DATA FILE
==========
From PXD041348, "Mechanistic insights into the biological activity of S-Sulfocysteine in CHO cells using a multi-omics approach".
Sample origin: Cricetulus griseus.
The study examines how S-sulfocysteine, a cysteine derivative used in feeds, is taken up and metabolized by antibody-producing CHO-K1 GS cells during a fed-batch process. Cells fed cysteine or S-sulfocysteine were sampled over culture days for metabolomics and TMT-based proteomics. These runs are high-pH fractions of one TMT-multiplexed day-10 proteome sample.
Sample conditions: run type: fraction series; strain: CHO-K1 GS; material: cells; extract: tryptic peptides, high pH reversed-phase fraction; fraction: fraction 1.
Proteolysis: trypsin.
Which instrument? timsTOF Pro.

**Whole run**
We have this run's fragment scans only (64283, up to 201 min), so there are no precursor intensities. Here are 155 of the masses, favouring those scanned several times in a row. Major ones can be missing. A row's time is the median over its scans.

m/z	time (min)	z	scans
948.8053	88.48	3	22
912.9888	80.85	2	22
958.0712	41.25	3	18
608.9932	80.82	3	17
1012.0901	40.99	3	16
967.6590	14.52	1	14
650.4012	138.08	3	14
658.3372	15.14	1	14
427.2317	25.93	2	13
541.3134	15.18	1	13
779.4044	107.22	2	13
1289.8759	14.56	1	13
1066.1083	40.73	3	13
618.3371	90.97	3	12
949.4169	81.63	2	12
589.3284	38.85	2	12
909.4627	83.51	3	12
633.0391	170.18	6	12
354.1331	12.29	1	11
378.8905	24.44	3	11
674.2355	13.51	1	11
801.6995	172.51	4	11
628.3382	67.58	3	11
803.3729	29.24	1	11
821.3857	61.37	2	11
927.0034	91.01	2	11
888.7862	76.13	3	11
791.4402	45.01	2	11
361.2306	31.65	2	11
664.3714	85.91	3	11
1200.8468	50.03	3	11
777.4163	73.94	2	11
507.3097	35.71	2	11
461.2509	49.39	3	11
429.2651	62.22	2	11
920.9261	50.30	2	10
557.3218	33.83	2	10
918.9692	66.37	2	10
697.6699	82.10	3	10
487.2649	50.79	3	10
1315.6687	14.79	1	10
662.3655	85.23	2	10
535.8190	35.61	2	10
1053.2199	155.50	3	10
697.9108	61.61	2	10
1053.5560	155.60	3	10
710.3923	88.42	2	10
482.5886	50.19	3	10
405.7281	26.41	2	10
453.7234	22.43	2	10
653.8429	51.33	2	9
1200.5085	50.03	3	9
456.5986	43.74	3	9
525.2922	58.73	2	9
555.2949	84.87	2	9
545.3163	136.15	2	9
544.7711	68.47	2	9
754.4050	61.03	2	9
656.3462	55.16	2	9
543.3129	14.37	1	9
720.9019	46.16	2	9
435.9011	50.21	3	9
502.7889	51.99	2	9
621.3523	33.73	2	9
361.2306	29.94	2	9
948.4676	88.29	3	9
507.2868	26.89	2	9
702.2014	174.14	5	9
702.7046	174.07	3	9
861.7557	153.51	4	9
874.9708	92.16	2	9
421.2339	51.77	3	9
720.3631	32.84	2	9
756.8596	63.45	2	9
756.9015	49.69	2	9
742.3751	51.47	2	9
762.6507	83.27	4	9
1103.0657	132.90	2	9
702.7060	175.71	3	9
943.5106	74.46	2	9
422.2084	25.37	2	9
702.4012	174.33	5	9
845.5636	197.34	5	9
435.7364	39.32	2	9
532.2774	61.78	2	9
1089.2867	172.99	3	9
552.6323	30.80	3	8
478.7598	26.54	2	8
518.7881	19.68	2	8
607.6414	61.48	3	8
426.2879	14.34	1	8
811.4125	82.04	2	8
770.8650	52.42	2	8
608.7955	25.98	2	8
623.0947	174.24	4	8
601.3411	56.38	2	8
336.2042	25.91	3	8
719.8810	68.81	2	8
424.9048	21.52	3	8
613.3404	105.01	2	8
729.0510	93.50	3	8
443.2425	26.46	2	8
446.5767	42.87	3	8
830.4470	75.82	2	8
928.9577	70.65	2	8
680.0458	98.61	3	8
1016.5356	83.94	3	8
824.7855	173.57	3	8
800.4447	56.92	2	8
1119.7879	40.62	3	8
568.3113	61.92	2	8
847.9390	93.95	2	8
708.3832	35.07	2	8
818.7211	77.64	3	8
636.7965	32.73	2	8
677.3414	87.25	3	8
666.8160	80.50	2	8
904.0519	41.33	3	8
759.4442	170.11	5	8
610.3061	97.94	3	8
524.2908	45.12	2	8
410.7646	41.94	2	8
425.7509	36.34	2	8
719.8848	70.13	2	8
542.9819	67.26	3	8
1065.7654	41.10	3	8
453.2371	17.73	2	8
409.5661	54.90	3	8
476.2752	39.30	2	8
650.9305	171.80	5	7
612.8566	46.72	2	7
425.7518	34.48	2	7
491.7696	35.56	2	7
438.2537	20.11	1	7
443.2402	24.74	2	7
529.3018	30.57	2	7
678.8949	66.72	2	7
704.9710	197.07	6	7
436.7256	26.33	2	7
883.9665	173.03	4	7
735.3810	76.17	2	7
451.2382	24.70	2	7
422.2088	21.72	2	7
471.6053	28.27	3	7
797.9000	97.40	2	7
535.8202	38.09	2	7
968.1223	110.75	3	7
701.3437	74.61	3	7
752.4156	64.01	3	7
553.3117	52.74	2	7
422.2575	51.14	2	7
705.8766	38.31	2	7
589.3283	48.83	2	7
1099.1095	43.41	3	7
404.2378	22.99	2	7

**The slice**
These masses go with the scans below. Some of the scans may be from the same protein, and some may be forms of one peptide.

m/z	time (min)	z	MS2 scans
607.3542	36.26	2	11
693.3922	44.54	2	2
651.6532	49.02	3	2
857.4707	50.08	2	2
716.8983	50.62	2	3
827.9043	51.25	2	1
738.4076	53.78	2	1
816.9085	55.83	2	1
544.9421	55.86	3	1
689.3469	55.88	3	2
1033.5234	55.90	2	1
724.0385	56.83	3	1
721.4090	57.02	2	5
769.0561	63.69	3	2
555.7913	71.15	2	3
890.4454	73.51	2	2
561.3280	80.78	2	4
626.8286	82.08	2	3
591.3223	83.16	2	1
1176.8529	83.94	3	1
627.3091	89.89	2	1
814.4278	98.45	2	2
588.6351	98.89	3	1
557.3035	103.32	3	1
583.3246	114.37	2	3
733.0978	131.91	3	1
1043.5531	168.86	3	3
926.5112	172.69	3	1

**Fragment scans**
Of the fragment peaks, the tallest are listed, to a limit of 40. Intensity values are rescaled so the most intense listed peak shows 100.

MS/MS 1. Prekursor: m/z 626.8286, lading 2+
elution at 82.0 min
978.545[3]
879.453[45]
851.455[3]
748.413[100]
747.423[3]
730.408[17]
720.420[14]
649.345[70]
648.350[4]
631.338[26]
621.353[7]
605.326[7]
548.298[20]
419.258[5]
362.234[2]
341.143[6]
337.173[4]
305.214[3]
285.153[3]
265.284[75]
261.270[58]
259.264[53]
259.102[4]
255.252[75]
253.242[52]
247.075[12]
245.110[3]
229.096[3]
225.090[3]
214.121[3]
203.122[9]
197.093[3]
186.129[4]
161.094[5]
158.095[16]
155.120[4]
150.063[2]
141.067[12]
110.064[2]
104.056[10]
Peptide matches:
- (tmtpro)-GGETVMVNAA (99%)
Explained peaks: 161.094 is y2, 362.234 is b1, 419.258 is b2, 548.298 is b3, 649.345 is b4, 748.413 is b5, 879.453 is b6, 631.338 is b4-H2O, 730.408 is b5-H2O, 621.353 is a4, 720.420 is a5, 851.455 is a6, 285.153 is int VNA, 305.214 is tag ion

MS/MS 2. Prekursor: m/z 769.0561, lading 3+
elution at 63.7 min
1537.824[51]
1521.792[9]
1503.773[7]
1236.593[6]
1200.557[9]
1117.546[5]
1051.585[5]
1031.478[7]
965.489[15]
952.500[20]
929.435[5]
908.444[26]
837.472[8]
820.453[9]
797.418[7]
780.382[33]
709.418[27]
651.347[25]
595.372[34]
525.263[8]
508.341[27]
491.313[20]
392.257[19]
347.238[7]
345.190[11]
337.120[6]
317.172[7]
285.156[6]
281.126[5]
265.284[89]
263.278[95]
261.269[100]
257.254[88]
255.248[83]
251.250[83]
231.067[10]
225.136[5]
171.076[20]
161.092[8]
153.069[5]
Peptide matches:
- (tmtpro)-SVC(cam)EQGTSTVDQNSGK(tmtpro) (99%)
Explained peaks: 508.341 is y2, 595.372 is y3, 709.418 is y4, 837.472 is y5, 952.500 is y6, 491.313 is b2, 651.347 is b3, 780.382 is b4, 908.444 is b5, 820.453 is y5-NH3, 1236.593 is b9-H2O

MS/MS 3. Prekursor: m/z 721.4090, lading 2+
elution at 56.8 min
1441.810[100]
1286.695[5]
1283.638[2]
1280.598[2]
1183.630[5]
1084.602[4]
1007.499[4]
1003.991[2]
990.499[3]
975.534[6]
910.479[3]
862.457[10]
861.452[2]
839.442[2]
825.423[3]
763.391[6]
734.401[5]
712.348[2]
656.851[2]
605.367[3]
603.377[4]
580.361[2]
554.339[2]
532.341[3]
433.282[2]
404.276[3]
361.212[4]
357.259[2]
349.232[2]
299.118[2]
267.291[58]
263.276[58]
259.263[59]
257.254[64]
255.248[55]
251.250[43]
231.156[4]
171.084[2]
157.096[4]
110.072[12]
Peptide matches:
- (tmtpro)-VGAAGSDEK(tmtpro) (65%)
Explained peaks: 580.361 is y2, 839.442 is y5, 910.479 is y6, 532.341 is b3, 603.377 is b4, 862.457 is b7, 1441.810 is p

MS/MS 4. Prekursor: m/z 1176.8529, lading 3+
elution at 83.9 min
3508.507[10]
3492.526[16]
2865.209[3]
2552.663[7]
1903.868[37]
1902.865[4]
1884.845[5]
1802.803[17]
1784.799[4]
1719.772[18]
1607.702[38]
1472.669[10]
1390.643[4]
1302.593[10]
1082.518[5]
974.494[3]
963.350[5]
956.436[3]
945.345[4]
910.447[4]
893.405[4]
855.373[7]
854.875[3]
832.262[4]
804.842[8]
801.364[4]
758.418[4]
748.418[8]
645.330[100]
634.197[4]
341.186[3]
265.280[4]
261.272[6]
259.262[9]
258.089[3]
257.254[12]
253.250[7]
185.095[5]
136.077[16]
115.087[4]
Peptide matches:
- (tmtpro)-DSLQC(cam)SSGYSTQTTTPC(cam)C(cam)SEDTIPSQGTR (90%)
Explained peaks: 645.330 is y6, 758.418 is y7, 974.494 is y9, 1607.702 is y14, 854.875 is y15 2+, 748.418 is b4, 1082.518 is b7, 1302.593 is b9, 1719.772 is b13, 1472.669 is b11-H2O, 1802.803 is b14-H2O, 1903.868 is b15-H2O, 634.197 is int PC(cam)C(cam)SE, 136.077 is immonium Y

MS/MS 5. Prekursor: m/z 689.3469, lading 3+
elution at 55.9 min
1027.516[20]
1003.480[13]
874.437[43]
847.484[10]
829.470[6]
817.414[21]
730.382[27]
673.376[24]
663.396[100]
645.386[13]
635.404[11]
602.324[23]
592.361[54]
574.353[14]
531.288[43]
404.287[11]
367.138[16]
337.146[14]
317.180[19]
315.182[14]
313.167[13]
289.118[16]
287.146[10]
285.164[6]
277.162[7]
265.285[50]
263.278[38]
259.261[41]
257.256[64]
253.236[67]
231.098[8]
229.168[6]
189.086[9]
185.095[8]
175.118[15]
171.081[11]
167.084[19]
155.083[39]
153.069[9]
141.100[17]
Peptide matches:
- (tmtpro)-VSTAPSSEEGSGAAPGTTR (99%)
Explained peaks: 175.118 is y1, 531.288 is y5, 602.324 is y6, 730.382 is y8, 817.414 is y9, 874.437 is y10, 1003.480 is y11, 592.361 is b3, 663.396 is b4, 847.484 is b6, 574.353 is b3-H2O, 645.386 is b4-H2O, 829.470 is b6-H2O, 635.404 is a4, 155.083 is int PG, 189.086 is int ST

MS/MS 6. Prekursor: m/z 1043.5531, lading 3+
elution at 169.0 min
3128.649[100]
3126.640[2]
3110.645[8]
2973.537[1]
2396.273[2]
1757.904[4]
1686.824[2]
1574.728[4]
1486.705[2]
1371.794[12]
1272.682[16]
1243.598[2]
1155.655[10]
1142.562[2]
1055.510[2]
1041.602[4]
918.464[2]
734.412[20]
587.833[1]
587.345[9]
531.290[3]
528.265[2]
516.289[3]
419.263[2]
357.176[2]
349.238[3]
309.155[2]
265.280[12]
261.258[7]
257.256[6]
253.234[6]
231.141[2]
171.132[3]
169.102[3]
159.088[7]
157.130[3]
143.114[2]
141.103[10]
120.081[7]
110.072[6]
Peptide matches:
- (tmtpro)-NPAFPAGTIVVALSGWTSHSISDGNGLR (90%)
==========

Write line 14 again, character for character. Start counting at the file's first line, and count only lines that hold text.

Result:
1012.0901	40.99	3	16